By Salynn Boyles
WebMD Health News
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Reviewed by Louise Chang, MD
The study is just one of dozens under way worldwide examining the drug -- which costs just pennies a pill -- as a treatment for breast, colon, prostate, pancreatic, and ovarian cancers.
"I happen to be very hopeful that metformin will prove to be a useful cancer treatment," says American Cancer Society chief medical and scientific officer Otis Brawley, MD.
Diabetes Drug Fights Cancer?
Metformin (also known as Glucophage) has been approved to control blood sugar in the U.S. since the mid-1990s, and it has been used in Europe for more than 50 years.
It is used by millions of people with type 2 diabetes and those at risk for developing the disease.
In the study, Mayo clinic researchers followed 61 women with diabetes taking metformin who also had ovarian cancer, and 178 ovarian cancer patients without diabetes who were not taking the drug.
Even though the metformin-takers and non-takers were matched for age, ovarian cancer stage, and other key variables likely to impact survival, the women who took the drug had improved survival.
After five years, 67% of women who took metformin had not died from ovarian cancer, compared to 47% of women without diabetes who did not take the drug. The researchers also found that among women with diabetes who took insulin or other diabetes drugs, 43% of those taking insulin and 34% of those taking other diabetes drugs had not died from ovarian cancer.
The study was published online today in the journal Cancer.
"The survival difference in the two groups was striking," says researcher Sanjeev Kumar, MBBS.
William Cliby, MD, agrees. He directs the department of gynecologic surgery at the Mayo Clinic.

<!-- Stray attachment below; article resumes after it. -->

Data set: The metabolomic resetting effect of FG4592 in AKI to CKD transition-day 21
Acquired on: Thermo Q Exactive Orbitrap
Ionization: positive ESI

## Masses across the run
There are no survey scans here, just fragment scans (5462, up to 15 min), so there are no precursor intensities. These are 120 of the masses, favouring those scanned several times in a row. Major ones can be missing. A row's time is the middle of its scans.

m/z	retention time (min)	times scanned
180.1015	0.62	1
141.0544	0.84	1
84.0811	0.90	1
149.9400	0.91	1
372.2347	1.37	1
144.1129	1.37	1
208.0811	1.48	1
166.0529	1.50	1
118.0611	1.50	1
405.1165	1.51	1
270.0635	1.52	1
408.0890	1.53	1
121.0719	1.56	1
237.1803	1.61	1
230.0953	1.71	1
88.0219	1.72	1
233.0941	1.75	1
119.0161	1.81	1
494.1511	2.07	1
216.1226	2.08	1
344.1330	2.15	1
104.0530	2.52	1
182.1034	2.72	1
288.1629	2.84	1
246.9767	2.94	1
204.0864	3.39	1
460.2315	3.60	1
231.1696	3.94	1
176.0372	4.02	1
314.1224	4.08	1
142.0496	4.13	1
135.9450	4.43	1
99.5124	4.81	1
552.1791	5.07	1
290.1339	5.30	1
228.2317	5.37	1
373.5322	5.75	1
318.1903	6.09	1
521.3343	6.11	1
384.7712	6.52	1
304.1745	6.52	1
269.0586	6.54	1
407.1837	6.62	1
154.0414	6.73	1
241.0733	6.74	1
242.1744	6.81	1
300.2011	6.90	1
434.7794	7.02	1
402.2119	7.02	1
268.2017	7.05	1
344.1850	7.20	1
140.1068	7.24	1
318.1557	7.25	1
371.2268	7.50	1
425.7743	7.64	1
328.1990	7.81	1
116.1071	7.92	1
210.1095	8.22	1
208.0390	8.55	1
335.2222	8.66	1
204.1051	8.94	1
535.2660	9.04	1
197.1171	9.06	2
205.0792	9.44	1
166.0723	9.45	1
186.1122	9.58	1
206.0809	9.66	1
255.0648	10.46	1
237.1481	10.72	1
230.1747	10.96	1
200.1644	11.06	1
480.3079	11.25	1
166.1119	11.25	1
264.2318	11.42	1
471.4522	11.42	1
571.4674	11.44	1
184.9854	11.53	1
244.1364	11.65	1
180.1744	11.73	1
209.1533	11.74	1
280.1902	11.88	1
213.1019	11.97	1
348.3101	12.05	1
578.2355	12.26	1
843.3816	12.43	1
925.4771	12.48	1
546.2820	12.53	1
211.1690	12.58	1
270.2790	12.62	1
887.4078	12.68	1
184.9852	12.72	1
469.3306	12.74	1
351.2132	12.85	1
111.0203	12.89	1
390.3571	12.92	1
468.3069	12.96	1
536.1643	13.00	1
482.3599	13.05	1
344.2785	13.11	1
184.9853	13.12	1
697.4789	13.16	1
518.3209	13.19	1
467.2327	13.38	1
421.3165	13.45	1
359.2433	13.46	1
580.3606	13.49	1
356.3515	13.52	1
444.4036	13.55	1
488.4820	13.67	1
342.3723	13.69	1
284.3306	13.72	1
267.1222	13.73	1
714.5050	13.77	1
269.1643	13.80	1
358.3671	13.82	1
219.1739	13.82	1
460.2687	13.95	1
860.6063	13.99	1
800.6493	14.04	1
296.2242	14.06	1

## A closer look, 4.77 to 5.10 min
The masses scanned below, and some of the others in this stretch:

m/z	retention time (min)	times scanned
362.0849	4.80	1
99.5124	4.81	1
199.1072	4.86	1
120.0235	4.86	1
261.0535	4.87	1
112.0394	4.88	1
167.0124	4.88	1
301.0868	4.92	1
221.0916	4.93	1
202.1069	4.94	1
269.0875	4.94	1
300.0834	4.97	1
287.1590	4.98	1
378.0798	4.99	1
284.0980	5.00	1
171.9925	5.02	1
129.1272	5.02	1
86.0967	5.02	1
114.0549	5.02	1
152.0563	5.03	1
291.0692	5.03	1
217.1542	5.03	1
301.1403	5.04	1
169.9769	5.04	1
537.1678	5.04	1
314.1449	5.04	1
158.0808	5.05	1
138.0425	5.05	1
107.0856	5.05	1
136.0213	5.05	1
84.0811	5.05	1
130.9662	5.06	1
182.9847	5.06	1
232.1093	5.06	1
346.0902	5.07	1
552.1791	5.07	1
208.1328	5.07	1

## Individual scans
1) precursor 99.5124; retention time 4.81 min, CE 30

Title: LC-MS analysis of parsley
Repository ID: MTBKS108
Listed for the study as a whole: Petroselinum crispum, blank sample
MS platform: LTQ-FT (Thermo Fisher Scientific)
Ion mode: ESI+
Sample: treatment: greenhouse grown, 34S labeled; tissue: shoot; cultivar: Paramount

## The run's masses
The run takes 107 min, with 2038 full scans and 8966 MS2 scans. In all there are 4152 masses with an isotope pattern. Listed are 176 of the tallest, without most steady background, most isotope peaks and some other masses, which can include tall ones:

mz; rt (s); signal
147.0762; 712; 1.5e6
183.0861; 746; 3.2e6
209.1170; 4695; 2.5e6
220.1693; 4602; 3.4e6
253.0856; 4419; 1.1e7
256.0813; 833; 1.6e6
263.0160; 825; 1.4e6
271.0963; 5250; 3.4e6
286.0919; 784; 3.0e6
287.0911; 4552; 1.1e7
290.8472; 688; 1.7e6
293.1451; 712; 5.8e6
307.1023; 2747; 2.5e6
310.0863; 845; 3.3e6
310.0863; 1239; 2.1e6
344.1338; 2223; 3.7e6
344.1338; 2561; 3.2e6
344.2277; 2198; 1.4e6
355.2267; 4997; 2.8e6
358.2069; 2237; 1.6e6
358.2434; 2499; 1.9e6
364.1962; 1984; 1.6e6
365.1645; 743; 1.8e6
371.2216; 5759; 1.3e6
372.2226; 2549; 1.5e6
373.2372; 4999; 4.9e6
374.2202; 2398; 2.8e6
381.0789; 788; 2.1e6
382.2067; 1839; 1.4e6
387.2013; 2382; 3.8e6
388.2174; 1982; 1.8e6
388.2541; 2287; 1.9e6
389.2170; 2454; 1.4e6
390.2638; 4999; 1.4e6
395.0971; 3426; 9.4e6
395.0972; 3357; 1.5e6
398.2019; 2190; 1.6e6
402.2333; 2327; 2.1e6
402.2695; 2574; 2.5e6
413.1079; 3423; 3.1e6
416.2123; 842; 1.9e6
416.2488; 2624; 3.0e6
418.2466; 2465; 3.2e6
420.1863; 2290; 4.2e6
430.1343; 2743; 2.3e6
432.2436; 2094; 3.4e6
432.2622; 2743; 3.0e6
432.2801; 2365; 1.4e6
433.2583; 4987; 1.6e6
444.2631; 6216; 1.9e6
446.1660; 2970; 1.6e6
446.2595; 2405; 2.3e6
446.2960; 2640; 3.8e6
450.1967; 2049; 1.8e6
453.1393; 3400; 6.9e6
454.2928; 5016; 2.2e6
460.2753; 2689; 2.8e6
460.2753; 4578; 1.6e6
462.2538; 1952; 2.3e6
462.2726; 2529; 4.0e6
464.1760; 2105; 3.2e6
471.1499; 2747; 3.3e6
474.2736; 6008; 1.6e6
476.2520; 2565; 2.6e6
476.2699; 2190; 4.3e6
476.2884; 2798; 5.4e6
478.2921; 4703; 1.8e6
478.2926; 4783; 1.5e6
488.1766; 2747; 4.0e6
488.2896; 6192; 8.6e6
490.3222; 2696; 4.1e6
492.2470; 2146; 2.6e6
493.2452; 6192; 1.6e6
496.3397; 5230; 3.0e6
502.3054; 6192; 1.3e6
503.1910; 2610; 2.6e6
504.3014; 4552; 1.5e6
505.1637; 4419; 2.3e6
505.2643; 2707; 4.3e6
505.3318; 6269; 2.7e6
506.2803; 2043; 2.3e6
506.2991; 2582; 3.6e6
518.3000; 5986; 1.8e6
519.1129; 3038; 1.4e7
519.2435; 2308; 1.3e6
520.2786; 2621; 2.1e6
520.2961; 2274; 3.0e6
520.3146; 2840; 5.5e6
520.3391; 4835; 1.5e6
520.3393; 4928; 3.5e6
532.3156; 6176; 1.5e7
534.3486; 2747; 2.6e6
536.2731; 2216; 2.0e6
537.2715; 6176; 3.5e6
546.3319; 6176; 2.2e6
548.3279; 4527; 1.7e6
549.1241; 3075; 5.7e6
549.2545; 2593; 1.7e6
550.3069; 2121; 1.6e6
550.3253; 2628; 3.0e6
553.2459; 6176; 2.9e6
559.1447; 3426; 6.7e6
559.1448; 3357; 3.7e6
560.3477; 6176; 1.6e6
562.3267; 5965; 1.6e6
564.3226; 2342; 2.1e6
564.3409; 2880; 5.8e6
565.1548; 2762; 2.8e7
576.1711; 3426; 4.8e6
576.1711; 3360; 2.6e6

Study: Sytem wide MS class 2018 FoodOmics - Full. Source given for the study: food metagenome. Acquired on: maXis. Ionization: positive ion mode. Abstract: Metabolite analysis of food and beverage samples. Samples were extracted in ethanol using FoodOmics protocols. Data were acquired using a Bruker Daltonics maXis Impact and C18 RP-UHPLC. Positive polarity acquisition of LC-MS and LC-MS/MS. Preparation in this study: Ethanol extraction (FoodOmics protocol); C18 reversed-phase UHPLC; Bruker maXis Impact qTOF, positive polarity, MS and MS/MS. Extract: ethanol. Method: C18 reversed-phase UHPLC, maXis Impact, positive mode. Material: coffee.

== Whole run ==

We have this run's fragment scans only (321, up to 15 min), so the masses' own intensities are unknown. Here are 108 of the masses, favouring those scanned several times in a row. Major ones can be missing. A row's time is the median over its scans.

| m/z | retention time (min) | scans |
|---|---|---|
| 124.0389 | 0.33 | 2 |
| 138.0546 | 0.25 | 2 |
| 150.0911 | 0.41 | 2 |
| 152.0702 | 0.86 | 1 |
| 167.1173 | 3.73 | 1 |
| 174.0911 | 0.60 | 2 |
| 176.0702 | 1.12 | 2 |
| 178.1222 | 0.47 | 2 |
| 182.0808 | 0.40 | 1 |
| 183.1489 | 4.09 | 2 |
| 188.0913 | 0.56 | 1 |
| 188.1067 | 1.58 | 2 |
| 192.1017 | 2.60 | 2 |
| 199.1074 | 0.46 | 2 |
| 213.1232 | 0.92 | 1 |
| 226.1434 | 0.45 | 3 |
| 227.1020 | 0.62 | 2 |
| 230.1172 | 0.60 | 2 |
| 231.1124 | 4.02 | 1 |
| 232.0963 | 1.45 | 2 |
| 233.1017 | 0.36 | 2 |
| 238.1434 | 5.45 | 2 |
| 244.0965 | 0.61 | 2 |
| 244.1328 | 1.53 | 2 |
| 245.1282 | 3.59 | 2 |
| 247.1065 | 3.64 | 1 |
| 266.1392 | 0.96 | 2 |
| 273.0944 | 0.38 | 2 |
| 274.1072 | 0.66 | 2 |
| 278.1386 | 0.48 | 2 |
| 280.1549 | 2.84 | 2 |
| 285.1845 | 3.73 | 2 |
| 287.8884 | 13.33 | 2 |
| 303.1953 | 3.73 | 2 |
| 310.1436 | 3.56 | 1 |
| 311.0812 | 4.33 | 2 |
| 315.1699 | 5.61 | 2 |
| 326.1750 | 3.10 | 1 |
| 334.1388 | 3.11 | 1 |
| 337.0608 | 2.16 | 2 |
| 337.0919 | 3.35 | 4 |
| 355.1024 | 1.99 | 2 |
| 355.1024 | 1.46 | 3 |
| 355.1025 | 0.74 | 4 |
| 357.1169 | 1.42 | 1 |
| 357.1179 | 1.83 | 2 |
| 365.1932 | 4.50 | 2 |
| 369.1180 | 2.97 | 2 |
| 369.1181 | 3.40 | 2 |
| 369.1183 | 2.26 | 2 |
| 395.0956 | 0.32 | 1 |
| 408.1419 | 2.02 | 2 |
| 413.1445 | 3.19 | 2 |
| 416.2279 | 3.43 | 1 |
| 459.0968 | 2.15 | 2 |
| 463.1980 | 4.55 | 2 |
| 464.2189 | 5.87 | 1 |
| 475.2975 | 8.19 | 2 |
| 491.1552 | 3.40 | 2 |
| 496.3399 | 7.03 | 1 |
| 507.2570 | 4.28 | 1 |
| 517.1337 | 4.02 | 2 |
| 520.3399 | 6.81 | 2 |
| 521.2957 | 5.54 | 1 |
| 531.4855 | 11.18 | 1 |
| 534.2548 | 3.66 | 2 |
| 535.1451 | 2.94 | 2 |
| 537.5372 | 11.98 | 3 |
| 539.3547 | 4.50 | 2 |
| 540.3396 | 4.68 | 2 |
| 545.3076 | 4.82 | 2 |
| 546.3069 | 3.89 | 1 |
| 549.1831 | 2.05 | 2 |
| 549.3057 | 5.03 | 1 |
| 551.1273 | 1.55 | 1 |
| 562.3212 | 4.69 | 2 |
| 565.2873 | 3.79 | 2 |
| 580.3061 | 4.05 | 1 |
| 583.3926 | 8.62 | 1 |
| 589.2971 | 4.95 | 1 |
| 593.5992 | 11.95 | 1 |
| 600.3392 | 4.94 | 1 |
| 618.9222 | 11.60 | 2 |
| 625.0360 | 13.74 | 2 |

While it was not clear if taking the diabetes drug caused the women with diabetes to live longer, Cliby says the data certainly pointed in that direction.
"Every way we looked at this, the metformin group always did better," he says.
More Study Needed, Researchers Say
The researchers say the findings illustrate the need for clinical trials to determine if the diabetes drug really does have a place in the treatment of ovarian cancer.
Until these trials are done, metformin is not likely to be included in the drugs now used by patients with the disease, even though it has been used by tens of millions of people and has a long safety record.
While these complaints are not often serious, Brawley points out that they mimic symptoms commonly associated with ovarian cancer relapse.
"I could easily see a woman having a lot of unnecessary anxiety because she thinks her cancer is back, or her doctor being fooled into ordering a lot of unnecessary diagnostic tests," he says.
Insulin May Promote Cancer Growth
If metformin really does fight cancer, it may do so by lowering circulating insulin levels in the blood.
Brawley says circulating insulin is believed to promote the growth of certain types of cancer, including breast cancer.
The breast cancer research and advocacy group Susan G. Komen for the Cure has spent $10 million on studies investigating metformin.
Chandini Portteus, who is vice president of research, evaluation, and scientific programs for the organization, says the group is sponsoring four separate clinical trials involving the drug.
"It is exciting to be involved in this research," she says. "We know this drug has few side effects and is cost effective, which is not always the case with cancer therapies."
SOURCES: Kumar, S. Cancer, published online Dec. 3, 2012. Sanjeev Kumar, MBBS, Department of Gynecologic Surgery, Mayo Clinic College of Medicine, Rochester, Minn. William Cliby, MD, director, Department of Gynecologic Surgery, Mayo Clinic College of Medicine, Rochester, Minn. Viji Shridhar, PhD, Department of Laboratory Medicine and Experimental Pathology, Mayo Clinic College of Medicine, Rochester, Minn. Otis Brawley, MD, chief medical and scientific officer, American Cancer Society. Chandini Portteus, vice president of research, evaluation and scientific programs, Susan G. Komen for the Cure. News release, Wiley Communications.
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